Very true....unfortunately I don't think we consider each other brothers any more. Very nice post though. Unfortunately it must not be the best of villages to live during war time. I have lived far far away from the border so I wouldn't know what kind of emotions must be going through people who live there. Funny thing is I've always found out that Pakistan brings out extreme emotions from the people from North India (especially Punjab). Either you guys hate them (due to some bad experiences) or you guys love them. There's never been an inbetween thing for you.


              Bombaykid, whether we consider ourselves brother or not is very subjective depending upon whom to ask. There are lot of people who think that we have too much of past baggage(good and bad) to break the link so quickly. I happen to meet and know people whose views enforce the belief in me that we are more alike than different. Also it is a political issue and my post was not talking about it. I am talking more at a personal terms of human tragedy than nationalistic feelings.

              If you notice from my past posts, I have never said that partition was wrong or right, or whether creation of Pakistan was right or wrong. That is the past. Now Pakistan exists so does India and Bangladesh. No one can and should reverse the time clock. I think the future is to accept the boudaries as they are and live and let live in peace.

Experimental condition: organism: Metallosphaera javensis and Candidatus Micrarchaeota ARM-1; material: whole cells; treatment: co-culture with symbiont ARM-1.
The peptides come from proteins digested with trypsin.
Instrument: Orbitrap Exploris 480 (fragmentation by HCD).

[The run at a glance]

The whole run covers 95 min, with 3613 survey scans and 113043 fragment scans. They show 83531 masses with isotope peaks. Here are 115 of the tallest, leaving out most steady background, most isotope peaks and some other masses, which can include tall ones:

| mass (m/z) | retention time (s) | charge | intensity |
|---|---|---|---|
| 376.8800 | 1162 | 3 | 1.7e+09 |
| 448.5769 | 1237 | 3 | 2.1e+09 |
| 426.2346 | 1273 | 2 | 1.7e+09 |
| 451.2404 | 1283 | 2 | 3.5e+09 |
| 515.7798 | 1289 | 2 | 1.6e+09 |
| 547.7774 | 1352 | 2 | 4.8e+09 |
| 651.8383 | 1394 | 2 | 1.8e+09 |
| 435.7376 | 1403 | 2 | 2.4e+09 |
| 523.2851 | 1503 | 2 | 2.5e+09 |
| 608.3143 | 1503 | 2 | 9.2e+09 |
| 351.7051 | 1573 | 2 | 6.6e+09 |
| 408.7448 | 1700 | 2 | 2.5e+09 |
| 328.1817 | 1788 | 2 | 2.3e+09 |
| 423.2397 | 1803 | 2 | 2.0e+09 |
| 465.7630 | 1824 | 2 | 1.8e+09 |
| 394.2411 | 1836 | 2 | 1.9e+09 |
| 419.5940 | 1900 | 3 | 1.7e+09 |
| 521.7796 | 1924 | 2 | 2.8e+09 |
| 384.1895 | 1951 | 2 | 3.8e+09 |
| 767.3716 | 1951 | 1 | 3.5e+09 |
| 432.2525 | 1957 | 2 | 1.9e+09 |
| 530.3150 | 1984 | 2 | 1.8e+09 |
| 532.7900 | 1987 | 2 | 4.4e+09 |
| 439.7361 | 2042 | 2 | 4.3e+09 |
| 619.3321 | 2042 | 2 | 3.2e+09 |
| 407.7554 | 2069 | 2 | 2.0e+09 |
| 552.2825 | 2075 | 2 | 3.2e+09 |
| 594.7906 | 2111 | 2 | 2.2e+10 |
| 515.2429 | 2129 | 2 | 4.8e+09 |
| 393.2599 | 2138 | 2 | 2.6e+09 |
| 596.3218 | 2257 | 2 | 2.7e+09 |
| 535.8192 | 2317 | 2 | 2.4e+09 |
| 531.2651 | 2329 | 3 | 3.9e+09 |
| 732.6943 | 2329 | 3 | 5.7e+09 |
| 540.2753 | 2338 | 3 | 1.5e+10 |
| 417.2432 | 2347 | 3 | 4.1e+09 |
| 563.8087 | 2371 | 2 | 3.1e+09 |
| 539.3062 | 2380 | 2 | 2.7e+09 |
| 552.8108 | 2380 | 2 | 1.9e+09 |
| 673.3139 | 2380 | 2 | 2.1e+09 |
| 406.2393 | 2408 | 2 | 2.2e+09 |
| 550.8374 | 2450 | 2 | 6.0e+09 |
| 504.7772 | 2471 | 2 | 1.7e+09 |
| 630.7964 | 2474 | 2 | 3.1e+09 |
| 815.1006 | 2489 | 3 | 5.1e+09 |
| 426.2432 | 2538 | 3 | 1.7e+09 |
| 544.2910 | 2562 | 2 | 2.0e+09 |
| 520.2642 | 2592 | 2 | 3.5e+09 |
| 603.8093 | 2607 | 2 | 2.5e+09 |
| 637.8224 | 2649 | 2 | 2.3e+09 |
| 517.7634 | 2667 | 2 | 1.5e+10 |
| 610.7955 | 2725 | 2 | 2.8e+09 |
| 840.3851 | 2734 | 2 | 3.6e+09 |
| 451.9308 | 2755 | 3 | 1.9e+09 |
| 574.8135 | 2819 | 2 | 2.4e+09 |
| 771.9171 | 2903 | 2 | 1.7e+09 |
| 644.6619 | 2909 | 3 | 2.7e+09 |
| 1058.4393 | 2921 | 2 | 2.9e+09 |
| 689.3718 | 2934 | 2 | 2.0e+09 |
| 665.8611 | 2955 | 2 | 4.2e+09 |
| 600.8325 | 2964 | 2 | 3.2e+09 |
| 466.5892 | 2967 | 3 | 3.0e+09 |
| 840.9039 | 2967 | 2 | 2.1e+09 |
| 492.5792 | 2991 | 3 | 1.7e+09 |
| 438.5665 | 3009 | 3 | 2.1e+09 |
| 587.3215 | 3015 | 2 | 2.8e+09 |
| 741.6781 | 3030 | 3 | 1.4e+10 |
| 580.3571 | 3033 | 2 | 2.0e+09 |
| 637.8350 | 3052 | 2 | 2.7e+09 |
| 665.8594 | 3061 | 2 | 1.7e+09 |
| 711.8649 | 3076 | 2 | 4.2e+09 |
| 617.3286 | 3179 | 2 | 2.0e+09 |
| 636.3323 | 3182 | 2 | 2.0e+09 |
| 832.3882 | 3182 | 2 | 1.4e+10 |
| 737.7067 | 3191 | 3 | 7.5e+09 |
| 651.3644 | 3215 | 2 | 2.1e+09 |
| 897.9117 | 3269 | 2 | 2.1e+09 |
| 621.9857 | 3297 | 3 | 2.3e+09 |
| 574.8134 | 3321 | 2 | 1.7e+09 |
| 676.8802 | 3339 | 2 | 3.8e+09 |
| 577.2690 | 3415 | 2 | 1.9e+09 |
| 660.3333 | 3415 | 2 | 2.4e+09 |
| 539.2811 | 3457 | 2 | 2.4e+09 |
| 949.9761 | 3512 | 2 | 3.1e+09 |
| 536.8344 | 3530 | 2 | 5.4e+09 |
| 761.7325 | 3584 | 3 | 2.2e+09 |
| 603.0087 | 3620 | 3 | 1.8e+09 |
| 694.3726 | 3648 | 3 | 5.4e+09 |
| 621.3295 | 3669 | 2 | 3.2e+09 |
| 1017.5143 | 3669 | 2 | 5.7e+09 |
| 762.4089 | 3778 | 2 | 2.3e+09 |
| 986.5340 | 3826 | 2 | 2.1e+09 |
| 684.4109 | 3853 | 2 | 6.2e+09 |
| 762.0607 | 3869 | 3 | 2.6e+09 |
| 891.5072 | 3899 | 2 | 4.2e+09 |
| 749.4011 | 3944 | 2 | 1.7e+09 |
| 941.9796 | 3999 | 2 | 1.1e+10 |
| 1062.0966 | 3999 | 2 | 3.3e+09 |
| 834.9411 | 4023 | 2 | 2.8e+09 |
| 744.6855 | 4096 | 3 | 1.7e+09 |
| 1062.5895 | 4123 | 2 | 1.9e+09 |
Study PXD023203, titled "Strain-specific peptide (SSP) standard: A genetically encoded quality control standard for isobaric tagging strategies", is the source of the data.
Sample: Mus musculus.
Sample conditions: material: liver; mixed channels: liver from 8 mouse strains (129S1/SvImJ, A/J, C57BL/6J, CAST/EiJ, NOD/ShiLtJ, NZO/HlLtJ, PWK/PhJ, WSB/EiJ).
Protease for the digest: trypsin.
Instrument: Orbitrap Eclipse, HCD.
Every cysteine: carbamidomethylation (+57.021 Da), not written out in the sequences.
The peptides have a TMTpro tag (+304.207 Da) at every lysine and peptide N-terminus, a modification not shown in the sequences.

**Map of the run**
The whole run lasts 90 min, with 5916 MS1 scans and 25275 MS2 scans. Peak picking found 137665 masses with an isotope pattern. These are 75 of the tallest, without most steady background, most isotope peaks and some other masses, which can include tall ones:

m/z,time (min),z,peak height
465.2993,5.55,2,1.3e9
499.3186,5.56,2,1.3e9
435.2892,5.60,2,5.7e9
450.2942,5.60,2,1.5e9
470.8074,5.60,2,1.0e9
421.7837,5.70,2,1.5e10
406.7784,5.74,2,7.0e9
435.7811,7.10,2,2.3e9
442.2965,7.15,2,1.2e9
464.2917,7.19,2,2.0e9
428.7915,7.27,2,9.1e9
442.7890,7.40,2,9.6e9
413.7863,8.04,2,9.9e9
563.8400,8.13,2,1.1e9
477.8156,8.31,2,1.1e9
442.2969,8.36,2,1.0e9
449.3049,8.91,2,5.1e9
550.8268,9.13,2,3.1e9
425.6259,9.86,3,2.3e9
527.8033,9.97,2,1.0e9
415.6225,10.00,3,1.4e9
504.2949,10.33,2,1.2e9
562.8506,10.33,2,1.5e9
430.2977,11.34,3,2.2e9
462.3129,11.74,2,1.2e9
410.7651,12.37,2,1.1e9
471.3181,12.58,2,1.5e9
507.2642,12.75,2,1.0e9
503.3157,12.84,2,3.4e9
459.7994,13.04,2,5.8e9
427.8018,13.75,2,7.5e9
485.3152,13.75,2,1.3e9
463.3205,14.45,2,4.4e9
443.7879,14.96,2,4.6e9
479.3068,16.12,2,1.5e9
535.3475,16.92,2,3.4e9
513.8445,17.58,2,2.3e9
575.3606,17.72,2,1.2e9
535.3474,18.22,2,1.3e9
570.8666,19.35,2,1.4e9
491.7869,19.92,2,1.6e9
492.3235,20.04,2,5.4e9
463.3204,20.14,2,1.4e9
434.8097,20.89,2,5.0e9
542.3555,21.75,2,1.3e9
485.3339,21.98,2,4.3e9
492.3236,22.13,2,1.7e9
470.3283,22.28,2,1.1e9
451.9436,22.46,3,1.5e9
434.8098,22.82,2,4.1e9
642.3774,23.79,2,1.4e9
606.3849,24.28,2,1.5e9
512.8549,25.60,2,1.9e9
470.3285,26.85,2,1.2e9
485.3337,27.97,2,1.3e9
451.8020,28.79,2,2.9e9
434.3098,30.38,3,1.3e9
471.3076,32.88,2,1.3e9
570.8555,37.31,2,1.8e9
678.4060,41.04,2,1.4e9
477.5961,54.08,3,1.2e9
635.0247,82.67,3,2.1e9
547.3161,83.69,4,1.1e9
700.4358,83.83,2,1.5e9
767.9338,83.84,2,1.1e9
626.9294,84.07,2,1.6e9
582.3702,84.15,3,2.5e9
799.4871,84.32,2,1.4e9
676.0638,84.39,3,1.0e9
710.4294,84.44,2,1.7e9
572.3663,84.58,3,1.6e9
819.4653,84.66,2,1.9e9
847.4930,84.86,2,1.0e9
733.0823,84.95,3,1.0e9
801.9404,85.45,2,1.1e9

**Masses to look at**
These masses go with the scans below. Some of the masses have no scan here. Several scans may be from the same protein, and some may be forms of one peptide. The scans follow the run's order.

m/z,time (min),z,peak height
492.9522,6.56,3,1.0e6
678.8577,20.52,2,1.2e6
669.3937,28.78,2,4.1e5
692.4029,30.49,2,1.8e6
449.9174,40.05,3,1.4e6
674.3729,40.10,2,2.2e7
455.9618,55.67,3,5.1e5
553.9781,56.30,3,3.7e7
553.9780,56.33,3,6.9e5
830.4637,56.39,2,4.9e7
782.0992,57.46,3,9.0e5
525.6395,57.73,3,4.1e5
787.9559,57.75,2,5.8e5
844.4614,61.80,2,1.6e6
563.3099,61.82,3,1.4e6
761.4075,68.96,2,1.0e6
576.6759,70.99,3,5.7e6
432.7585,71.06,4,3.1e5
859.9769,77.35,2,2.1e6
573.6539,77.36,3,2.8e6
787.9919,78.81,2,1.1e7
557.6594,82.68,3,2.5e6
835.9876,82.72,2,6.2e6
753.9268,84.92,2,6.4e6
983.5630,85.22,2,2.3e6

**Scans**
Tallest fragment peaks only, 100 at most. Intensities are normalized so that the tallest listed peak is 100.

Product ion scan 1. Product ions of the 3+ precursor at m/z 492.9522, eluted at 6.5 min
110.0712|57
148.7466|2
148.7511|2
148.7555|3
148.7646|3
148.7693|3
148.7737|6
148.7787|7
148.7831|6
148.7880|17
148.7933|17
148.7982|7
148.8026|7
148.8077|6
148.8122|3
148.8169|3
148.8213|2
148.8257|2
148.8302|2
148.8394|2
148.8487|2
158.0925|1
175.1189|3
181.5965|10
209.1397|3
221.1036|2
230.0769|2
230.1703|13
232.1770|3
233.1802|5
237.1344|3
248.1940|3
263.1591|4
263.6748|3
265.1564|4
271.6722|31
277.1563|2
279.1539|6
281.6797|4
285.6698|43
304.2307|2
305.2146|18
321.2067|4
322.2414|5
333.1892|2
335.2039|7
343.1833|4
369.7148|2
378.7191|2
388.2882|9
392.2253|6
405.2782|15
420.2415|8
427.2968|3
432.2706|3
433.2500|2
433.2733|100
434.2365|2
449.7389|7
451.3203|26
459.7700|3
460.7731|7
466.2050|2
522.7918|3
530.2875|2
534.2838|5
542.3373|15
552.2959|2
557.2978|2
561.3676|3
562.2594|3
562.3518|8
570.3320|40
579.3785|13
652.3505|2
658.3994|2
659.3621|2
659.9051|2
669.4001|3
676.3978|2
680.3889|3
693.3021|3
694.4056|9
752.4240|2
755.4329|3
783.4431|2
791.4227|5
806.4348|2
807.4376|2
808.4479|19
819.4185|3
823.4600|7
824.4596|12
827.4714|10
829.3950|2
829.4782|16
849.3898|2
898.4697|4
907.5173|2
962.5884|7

Living in these border villages is not that bad during peace time which was 52.5 years our of past 53 years. During brief periods of war in 65 and 72 we left our places and went back about 15-20 miles and it was considered safe(unfortunately that won't be the case if it happens in future). Lot of people stayed in the village also. for example, my grandfather in 71 war never left our farm/house which is on the indian side of village and about 2.5 kms from border. Indian army was all around us that time. I have very little memory of that as I was too young then. on this border sector, indian army moved forward to Pakistani territorry many miles in 65 and 71 and the Pak area was occupied for days untill the settlement. It was during this period that my dad was able to visit the villages on pak side by going with some army officers. His birthplace is actually in one of those villages on the other side of border which is my dadi's parents ancestral village. He saw the house and the room where he was born...according to him was very memorable moment for him.

              As for North Indian's feelings on Pak..I think Begalis, Punjabis, Kashmiris and gujrati/Sindhis are in a very unique situation than rest of the India and Pakistani population.....It is very hard for say Tamil, UPite, or Balochi to understand it how we feel about each other.

              I am not sure what is your definition of "inbetween thing".... believe it or not most people are on the middle ground...its our politicians and religious zealots who hate each other...and the people interested in the coomon heritage, culture and language, local intelligentia,educationists,writers etc are in love with each of the majority is neutral...and unfortunately more easily manipulated by politicians and religious fanatics than their intelligentia.



                Very impressive Chanmahi. Will respond in detail a bit later


                  BombayKid and CM